Abdul El-Sayed: If we zoom out past the particular drug, past the demographics and communities affected, we see a clear parallel between these two epidemics—something that helps to point to where the pain could be coming from. Both epidemics came on the heels of serious economic downturns: the recession of the early ’80s and the Great Recession of the late aughts. Those recessions drove job loss and home loss and economic despair and insecurity, and that can lead to drug use.


German Lopez If you look at like West Virginia, it has seen a lot of jobs leave and it’s the state hit hardest by the opioid crisis. If you look at someplace like Baltimore, which has also, also has really high opioid overdose death rates, even though it’s predominantly Black and it doesn’t get as much attention as a result, but I think it’s also notable here because Baltimore is suffering from this opioid epidemic and it’s also had this job flight in some areas. If you look at some of these communities, they clearly never have recovered from the damage that globalization caused. That despair is the barrel, like the powder keg ready to explode, and these drugs then come in and cause it to explode.


Abdul El-Sayed: At the end of the day, drug use will continue. The problem isn’t a function of the demographic of people who use, or with the type of drug they use. And the solutions aren’t either. What we do know now, though, is that we’ll never be able to police or incarcerate our way out of drug use or the mental illness that drives it. We have the opportunity to do this time around, what we failed to do last time: prevent the next drug crisis. And that means destigmatizing drugs. Drug addiction isn’t a moral failing. It’s a disease. We’ve got to keep finding the humanity in people who are affected, Black, brown or white. And that means we’ve got to break down the structural and institutional stigma of drugs, overgrown police forces and private prison contracts that continue to devastate Black and brown communities. With the money we save by deconstructing these institutions of mass incarceration, we’ll start to build the infrastructure we need to take this epidemic head on. And we’ve got to realize that building out that infrastructure means saying a flat no to the protests of people who say: not in my backyard! Drug addiction happens everywhere, after all, and treatment should, too. It’s time now for a mass mobilization of the mental health resources we need to take on this drug crisis and to prevent the next one.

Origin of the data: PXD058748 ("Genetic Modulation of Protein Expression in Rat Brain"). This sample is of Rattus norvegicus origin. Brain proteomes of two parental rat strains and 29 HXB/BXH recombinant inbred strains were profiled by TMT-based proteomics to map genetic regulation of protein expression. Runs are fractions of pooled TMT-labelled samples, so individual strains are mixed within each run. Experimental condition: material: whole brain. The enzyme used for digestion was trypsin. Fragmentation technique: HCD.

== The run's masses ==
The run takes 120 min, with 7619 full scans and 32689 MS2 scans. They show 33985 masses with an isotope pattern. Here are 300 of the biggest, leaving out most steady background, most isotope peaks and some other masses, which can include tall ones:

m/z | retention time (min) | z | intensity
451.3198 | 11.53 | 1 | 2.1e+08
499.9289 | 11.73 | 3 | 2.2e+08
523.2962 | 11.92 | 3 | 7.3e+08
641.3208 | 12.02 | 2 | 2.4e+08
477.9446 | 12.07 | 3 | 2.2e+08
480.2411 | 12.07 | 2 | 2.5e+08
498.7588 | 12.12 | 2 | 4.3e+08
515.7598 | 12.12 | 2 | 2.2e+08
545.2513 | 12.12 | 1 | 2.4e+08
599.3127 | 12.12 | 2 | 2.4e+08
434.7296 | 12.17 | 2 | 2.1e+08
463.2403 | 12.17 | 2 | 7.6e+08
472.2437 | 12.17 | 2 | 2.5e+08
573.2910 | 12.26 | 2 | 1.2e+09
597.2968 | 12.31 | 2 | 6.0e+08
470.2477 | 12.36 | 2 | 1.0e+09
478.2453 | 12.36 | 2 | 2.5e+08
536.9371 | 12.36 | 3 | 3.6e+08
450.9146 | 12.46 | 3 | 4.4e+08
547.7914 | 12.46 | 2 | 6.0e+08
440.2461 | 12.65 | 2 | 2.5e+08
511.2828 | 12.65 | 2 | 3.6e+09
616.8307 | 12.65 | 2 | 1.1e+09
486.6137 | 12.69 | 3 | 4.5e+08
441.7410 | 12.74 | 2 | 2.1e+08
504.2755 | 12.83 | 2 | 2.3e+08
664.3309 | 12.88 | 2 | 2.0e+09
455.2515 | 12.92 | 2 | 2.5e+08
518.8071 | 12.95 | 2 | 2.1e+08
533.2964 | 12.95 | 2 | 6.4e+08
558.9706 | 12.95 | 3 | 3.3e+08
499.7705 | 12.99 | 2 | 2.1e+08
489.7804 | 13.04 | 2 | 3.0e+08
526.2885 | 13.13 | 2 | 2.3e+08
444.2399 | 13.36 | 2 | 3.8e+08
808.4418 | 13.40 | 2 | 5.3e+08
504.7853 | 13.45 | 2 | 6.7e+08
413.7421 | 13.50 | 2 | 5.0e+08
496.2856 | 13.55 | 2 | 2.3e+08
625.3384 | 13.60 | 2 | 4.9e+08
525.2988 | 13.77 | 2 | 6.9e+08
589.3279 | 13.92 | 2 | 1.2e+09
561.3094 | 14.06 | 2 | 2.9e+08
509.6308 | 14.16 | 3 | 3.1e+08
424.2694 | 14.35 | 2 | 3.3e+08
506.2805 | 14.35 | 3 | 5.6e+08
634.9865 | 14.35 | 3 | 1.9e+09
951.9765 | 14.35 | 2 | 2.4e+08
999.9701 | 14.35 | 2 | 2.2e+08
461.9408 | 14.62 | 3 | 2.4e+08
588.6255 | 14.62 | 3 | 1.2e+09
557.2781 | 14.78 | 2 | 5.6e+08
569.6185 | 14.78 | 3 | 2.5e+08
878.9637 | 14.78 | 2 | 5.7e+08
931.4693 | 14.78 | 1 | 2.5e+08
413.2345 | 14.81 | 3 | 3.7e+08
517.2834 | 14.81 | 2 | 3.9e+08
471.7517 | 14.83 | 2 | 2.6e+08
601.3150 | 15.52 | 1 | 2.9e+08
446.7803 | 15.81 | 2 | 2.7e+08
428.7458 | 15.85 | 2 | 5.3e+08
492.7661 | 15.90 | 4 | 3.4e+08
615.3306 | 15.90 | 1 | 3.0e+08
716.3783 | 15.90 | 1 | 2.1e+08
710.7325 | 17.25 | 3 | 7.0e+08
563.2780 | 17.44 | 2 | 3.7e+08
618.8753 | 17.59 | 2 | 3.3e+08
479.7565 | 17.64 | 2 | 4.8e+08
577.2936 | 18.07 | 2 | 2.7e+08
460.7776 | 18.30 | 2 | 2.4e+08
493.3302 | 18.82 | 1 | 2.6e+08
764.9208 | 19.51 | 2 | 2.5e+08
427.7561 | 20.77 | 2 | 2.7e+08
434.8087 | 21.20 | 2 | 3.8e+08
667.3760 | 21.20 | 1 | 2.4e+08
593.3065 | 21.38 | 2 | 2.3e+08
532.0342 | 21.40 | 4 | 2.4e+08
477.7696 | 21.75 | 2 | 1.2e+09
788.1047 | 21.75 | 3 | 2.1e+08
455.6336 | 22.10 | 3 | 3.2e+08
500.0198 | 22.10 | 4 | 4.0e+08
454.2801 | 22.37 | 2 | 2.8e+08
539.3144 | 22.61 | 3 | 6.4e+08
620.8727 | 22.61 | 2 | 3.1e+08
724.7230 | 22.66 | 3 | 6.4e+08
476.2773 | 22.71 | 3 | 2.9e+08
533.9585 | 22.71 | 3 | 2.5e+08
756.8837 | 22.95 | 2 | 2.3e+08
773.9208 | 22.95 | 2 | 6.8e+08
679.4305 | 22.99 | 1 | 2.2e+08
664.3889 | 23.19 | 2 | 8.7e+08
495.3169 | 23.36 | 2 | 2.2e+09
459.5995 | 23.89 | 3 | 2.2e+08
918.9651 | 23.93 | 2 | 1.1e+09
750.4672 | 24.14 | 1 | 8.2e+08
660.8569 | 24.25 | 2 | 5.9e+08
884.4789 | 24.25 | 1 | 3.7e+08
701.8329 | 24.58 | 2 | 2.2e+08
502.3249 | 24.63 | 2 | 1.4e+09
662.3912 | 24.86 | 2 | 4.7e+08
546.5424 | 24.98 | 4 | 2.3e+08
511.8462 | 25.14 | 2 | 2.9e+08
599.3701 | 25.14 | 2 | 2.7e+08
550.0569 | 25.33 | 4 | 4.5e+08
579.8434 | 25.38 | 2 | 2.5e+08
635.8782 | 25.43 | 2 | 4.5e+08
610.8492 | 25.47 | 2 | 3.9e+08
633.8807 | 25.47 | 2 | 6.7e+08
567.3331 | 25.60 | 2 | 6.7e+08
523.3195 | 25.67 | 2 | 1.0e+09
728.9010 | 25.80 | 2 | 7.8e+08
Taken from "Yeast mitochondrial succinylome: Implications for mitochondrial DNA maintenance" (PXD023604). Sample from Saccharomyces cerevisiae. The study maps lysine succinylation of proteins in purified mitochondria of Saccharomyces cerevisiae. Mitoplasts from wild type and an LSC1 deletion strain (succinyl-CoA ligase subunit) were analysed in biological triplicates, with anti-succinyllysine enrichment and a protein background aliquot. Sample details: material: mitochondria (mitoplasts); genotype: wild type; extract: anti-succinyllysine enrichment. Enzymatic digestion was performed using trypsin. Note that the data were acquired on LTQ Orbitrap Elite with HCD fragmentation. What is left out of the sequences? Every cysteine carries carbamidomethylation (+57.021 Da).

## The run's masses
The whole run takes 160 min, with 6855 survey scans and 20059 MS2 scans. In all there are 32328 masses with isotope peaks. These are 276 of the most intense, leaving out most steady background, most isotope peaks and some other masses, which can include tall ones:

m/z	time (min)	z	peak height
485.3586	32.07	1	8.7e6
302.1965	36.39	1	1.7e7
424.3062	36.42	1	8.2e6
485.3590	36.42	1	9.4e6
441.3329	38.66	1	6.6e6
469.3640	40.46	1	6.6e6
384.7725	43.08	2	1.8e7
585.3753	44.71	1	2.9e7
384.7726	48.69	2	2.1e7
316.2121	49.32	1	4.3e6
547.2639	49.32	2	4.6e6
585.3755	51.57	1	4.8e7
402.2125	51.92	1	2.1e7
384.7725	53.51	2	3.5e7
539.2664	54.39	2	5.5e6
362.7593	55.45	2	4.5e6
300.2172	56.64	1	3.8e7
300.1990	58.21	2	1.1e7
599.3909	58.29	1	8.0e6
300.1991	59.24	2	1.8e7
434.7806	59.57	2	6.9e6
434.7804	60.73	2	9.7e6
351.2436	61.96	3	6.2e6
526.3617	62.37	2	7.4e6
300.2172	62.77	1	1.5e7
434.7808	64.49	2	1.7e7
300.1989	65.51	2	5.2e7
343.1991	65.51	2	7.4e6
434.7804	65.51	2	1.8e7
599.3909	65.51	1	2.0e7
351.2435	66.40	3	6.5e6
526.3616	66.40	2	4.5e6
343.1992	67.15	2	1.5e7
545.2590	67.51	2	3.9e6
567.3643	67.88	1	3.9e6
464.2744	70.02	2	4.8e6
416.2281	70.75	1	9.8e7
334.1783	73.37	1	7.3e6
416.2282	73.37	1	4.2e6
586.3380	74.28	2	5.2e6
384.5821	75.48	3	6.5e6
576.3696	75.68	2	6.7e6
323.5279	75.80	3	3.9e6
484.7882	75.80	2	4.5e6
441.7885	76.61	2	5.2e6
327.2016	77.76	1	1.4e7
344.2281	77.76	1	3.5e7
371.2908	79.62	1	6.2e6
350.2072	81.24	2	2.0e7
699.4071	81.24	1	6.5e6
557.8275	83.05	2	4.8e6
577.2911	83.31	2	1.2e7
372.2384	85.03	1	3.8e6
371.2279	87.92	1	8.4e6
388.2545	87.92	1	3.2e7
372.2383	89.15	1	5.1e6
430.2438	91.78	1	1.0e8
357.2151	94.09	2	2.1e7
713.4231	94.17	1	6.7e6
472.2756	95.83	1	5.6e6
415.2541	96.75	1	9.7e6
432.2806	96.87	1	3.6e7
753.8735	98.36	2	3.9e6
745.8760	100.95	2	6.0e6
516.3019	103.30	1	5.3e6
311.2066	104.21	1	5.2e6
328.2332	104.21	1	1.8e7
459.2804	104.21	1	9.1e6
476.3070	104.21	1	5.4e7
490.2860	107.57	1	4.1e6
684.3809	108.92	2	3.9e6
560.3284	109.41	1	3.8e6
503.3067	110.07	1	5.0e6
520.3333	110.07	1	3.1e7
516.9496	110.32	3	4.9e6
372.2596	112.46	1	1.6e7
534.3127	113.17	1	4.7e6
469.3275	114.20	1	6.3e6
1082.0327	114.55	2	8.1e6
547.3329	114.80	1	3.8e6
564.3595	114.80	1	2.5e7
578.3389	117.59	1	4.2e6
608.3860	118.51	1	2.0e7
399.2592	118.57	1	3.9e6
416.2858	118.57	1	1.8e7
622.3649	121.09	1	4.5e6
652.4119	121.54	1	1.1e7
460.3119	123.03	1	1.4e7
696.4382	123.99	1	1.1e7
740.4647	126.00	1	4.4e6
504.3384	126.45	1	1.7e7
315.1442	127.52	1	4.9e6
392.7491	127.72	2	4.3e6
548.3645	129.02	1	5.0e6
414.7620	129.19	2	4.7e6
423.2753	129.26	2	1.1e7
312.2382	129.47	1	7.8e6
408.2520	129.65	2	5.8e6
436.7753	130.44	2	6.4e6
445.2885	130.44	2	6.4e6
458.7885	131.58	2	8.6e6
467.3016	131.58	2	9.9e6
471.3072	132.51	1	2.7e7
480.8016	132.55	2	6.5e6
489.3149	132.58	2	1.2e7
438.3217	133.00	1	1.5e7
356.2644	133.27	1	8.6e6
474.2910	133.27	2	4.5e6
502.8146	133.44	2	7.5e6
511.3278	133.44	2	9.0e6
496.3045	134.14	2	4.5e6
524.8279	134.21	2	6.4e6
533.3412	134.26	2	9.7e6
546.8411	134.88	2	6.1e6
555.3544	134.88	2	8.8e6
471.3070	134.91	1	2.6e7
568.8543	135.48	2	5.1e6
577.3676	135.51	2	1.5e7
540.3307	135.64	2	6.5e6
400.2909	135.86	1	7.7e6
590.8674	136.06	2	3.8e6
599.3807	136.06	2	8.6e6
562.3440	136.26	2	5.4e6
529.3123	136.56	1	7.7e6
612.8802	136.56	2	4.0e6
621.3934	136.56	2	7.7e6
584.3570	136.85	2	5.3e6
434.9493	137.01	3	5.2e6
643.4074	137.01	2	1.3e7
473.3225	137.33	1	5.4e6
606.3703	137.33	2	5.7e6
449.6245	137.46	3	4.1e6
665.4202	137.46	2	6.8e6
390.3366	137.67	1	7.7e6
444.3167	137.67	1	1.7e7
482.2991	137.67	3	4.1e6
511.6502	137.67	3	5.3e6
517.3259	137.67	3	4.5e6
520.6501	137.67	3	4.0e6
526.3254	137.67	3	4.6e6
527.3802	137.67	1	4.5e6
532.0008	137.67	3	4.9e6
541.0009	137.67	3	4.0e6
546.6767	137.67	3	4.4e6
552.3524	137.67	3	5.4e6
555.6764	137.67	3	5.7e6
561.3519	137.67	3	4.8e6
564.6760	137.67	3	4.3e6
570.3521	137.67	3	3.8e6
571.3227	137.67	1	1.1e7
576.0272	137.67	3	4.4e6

Abdul El-Sayed: I hope you enjoyed that episode from season one. You can binge all 10 episodes wherever you get your podcasts. I’m off next week, but we’ll see you back here on July 6th. From all of us here in America Dissected and Crooked Media, have a fantastic holiday. Oh, and don’t you forget to pick up some of our new merch. We’ve got two new lines of T-shirts, including one with our cover art, and one with a simple message: Safe and effective, like your vaccine.